The tedious "Girl with a Pearl Earring" imagines the drab story behind one of Jan Vermeer's most famous paintings.
By DAVID N. BUTTERWORTH
You've probably seen the painting. And you might have read the book (by Tracy Chevalier). Now, thanks to Lion's Gate Films, you can see the movie, a lavish but unnecessary imagining of how Dutch master Johannes Vermeer (1632-1675) might have created his eponymous masterpiece, the one featuring the girl with her hair pulled back off her face by a blue scarf, a pearl earring dangling from her left ear.
"Girl with a Pearl Earring," directed by Peter Webber and starring Colin Firth ("Love Actually") as Vermeer and Scarlett Johansson ("Lost in Translation") as Griet, the astute peasant girl who comes to work in his house and winds up being the model for his most famous canvas, is cinematically assured, delicately scored (by Alexandre Desplat), and features impeccable production design by former Peter Greenaway collaborator Ben van Os.
|GIRL WITH A PEARL EARRING|
|Directed by: Peter Webber.|
Written by: Olivia Hetreed.
Adapted from the novel by: Tracy Chevalier.
Cast: Scarlett Johansson, Colin Firth, Cillian Murphy, Essie Davis, Judy Parfitt, Alakina Mann.
Cinematography: Eduardo Serra.
Music by: Alexandre Desplat.
Related links: Official site | All of David N. Butterworth's reviews at Rotten Tomatoes
But the chemistry between Vermeer, who tends to lurk in the shadows, and Griet, whose interference in the painter's opulent Delft household caused a positive scandal, is like watching paint dry. There's no real sense of the genius at work here, no insight into the artist's craft. It's simply another case of beauty inspiring obsession, as Griet takes an inappropriate interest in the artist's work, understands the effects of light and shadow, and is later taught by Vermeer how to mix hues.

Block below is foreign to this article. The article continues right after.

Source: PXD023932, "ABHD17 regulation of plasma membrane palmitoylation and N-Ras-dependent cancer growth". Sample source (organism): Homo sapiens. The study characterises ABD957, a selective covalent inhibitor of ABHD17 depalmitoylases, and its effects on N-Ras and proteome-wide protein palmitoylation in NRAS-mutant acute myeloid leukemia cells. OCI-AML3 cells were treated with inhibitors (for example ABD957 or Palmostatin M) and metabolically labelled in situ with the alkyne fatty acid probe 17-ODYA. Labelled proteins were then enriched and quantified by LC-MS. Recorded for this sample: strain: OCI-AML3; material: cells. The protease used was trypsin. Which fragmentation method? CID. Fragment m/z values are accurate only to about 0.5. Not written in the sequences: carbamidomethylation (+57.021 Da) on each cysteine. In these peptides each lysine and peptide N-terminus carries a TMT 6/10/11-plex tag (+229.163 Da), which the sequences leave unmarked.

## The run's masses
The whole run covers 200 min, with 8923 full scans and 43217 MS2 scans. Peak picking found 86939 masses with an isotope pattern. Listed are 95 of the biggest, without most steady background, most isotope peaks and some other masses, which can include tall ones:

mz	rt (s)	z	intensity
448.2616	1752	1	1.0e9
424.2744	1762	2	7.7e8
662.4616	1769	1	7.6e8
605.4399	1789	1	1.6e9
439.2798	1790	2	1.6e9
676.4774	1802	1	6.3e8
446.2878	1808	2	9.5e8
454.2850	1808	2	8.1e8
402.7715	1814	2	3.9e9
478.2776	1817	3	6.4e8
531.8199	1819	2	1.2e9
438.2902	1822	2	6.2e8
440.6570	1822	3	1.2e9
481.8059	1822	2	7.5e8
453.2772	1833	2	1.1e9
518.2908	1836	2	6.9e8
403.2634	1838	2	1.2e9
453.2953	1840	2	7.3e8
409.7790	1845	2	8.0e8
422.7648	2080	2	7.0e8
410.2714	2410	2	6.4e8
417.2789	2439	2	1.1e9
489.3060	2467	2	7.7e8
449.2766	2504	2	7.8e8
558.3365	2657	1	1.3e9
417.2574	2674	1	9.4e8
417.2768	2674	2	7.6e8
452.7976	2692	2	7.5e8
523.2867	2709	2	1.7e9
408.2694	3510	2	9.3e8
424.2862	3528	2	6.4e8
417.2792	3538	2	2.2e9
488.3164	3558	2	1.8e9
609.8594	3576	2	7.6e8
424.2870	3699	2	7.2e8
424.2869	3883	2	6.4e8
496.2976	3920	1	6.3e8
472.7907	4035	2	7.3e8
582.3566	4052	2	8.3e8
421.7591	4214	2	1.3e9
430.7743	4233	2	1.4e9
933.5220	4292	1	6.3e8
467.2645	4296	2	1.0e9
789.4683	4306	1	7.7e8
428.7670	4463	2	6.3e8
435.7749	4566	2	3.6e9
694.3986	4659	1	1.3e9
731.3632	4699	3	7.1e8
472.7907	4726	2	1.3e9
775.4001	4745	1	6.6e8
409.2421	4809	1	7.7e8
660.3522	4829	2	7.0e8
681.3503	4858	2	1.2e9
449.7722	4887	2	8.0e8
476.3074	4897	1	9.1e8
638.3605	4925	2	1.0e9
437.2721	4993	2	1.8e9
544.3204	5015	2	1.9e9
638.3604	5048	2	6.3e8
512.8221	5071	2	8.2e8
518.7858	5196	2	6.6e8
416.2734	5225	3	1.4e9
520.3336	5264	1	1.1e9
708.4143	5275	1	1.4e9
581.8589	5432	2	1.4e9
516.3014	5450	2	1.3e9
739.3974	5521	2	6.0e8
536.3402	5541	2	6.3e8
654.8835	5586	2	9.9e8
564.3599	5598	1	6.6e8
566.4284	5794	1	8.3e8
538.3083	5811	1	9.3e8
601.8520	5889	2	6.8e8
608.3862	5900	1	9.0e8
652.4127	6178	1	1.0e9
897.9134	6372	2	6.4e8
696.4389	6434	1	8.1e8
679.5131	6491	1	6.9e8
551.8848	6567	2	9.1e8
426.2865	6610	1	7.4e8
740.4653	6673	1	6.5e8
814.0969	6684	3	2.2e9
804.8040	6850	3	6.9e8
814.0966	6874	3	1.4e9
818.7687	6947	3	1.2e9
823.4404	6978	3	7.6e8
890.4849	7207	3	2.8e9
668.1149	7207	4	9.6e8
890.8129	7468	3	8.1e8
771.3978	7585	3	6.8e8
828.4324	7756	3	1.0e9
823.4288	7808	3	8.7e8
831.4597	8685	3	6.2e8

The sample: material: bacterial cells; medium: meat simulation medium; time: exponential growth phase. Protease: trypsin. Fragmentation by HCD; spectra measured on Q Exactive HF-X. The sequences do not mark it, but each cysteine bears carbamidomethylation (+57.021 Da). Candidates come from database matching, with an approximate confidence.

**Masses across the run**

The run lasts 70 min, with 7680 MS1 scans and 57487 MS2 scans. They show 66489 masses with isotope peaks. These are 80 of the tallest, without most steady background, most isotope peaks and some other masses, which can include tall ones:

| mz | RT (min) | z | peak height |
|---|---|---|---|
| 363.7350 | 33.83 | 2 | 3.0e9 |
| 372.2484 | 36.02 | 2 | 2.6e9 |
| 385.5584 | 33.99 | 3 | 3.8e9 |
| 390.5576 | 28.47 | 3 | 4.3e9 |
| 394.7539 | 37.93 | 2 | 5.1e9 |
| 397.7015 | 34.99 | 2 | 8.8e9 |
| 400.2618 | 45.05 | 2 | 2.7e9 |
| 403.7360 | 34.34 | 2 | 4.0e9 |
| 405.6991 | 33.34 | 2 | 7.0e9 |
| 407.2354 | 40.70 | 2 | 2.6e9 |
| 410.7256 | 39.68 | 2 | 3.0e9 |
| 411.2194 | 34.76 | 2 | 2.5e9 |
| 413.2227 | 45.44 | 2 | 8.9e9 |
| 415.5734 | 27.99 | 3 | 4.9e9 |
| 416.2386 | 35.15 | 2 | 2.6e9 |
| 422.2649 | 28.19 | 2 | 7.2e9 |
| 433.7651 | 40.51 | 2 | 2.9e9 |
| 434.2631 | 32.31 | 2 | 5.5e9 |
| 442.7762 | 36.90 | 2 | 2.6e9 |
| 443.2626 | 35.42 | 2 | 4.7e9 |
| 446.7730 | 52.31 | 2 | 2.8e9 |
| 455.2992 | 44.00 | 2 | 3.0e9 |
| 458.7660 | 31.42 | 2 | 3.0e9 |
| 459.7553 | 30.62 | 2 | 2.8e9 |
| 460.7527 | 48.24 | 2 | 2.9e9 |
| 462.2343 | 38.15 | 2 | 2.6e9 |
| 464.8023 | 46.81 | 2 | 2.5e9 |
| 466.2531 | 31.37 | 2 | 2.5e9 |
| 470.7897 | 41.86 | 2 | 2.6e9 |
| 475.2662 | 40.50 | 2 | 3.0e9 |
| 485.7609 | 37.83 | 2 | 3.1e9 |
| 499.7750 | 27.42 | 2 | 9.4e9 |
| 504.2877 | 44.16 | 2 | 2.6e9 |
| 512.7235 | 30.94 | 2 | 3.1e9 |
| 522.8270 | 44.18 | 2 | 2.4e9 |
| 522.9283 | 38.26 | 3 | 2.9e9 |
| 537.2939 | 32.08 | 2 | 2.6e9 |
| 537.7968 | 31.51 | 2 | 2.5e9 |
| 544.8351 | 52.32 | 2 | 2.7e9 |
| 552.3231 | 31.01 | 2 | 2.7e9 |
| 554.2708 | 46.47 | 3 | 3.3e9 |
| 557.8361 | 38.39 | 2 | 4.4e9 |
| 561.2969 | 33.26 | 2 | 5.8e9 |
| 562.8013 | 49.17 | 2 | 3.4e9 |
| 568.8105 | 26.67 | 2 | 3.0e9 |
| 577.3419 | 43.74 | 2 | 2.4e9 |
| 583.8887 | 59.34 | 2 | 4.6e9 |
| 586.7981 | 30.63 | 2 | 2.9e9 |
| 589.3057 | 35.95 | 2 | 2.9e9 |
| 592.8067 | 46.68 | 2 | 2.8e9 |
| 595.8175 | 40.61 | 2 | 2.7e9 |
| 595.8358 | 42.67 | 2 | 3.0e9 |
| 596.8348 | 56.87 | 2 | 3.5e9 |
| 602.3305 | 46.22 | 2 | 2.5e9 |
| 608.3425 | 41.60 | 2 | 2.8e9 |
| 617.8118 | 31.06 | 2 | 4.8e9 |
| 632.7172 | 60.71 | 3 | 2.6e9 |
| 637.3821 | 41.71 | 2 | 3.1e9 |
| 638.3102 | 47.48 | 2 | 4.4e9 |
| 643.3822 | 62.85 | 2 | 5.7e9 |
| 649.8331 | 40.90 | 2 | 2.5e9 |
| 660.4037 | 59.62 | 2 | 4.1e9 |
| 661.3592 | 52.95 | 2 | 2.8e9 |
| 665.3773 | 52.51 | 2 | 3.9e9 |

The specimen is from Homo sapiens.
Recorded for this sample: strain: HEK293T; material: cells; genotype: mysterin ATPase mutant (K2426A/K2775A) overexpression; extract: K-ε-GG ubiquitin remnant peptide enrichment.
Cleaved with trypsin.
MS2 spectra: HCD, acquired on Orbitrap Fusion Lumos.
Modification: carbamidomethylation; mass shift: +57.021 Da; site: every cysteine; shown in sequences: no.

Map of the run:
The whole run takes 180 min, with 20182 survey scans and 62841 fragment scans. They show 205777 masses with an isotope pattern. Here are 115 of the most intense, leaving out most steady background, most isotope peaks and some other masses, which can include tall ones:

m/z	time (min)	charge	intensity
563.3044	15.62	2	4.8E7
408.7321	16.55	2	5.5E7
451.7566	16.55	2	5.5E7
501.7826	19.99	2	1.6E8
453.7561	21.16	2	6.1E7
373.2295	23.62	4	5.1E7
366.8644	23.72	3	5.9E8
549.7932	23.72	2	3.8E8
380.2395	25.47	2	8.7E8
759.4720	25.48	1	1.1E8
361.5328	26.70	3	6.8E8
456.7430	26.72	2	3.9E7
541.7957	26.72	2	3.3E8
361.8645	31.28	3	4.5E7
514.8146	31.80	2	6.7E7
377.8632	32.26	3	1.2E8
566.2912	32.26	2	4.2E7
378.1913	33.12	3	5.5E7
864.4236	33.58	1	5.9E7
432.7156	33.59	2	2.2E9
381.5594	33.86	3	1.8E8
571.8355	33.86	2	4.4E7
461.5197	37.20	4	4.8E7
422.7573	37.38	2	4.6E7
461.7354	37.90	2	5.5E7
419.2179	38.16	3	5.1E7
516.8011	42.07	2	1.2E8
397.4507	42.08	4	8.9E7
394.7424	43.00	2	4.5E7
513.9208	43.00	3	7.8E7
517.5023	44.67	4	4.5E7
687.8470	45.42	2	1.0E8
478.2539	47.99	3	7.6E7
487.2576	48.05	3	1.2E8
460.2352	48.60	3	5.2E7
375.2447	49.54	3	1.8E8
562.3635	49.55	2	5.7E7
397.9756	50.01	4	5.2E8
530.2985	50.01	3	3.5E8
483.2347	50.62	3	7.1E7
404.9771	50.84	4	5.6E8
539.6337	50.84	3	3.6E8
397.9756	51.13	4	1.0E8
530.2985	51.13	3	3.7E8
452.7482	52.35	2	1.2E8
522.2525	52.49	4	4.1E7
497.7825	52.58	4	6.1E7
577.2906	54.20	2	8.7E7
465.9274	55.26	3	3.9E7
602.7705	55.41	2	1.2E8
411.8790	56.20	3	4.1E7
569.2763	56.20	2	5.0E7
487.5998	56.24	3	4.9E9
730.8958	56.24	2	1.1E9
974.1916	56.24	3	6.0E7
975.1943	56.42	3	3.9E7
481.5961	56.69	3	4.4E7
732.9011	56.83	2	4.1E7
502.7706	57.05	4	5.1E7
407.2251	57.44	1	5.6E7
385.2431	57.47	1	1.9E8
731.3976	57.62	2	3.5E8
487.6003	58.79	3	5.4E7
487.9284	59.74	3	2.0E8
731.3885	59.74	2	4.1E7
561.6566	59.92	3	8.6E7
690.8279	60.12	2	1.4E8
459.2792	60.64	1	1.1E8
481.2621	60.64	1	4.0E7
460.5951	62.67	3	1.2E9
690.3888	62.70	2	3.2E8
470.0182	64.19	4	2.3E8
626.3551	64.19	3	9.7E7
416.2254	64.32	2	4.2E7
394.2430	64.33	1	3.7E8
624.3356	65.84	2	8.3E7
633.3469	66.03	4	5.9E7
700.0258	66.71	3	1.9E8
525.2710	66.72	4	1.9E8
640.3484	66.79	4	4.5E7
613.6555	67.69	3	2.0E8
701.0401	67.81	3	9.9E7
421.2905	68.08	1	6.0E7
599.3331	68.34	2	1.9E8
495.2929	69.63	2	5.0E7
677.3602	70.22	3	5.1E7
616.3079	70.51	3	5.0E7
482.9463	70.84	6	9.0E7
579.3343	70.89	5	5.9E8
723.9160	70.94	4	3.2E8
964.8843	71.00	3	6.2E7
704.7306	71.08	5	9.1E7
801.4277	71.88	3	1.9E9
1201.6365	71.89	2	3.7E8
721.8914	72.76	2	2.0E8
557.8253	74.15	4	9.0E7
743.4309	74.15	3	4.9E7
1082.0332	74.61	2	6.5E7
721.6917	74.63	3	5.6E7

And behind the film's lush trappings exquisite costumes and strategically placed fruit the film belabors its rather obvious point, that the life of a servant girl is not an easy one.
Griet not only suffers the jealous ire of Vermeer's perpetually pregnant wife (an excellent Essie Davis) and condescending mother-in-law (Judy Parfitt, also impressive) but is also felt up by Vermeer's randy patron (Tom Wilkinson). Ultimately the film just languishes like a still life, illustrating neither Vermeer's perspiration nor his inspiration.
|JANUARY 20, 2004|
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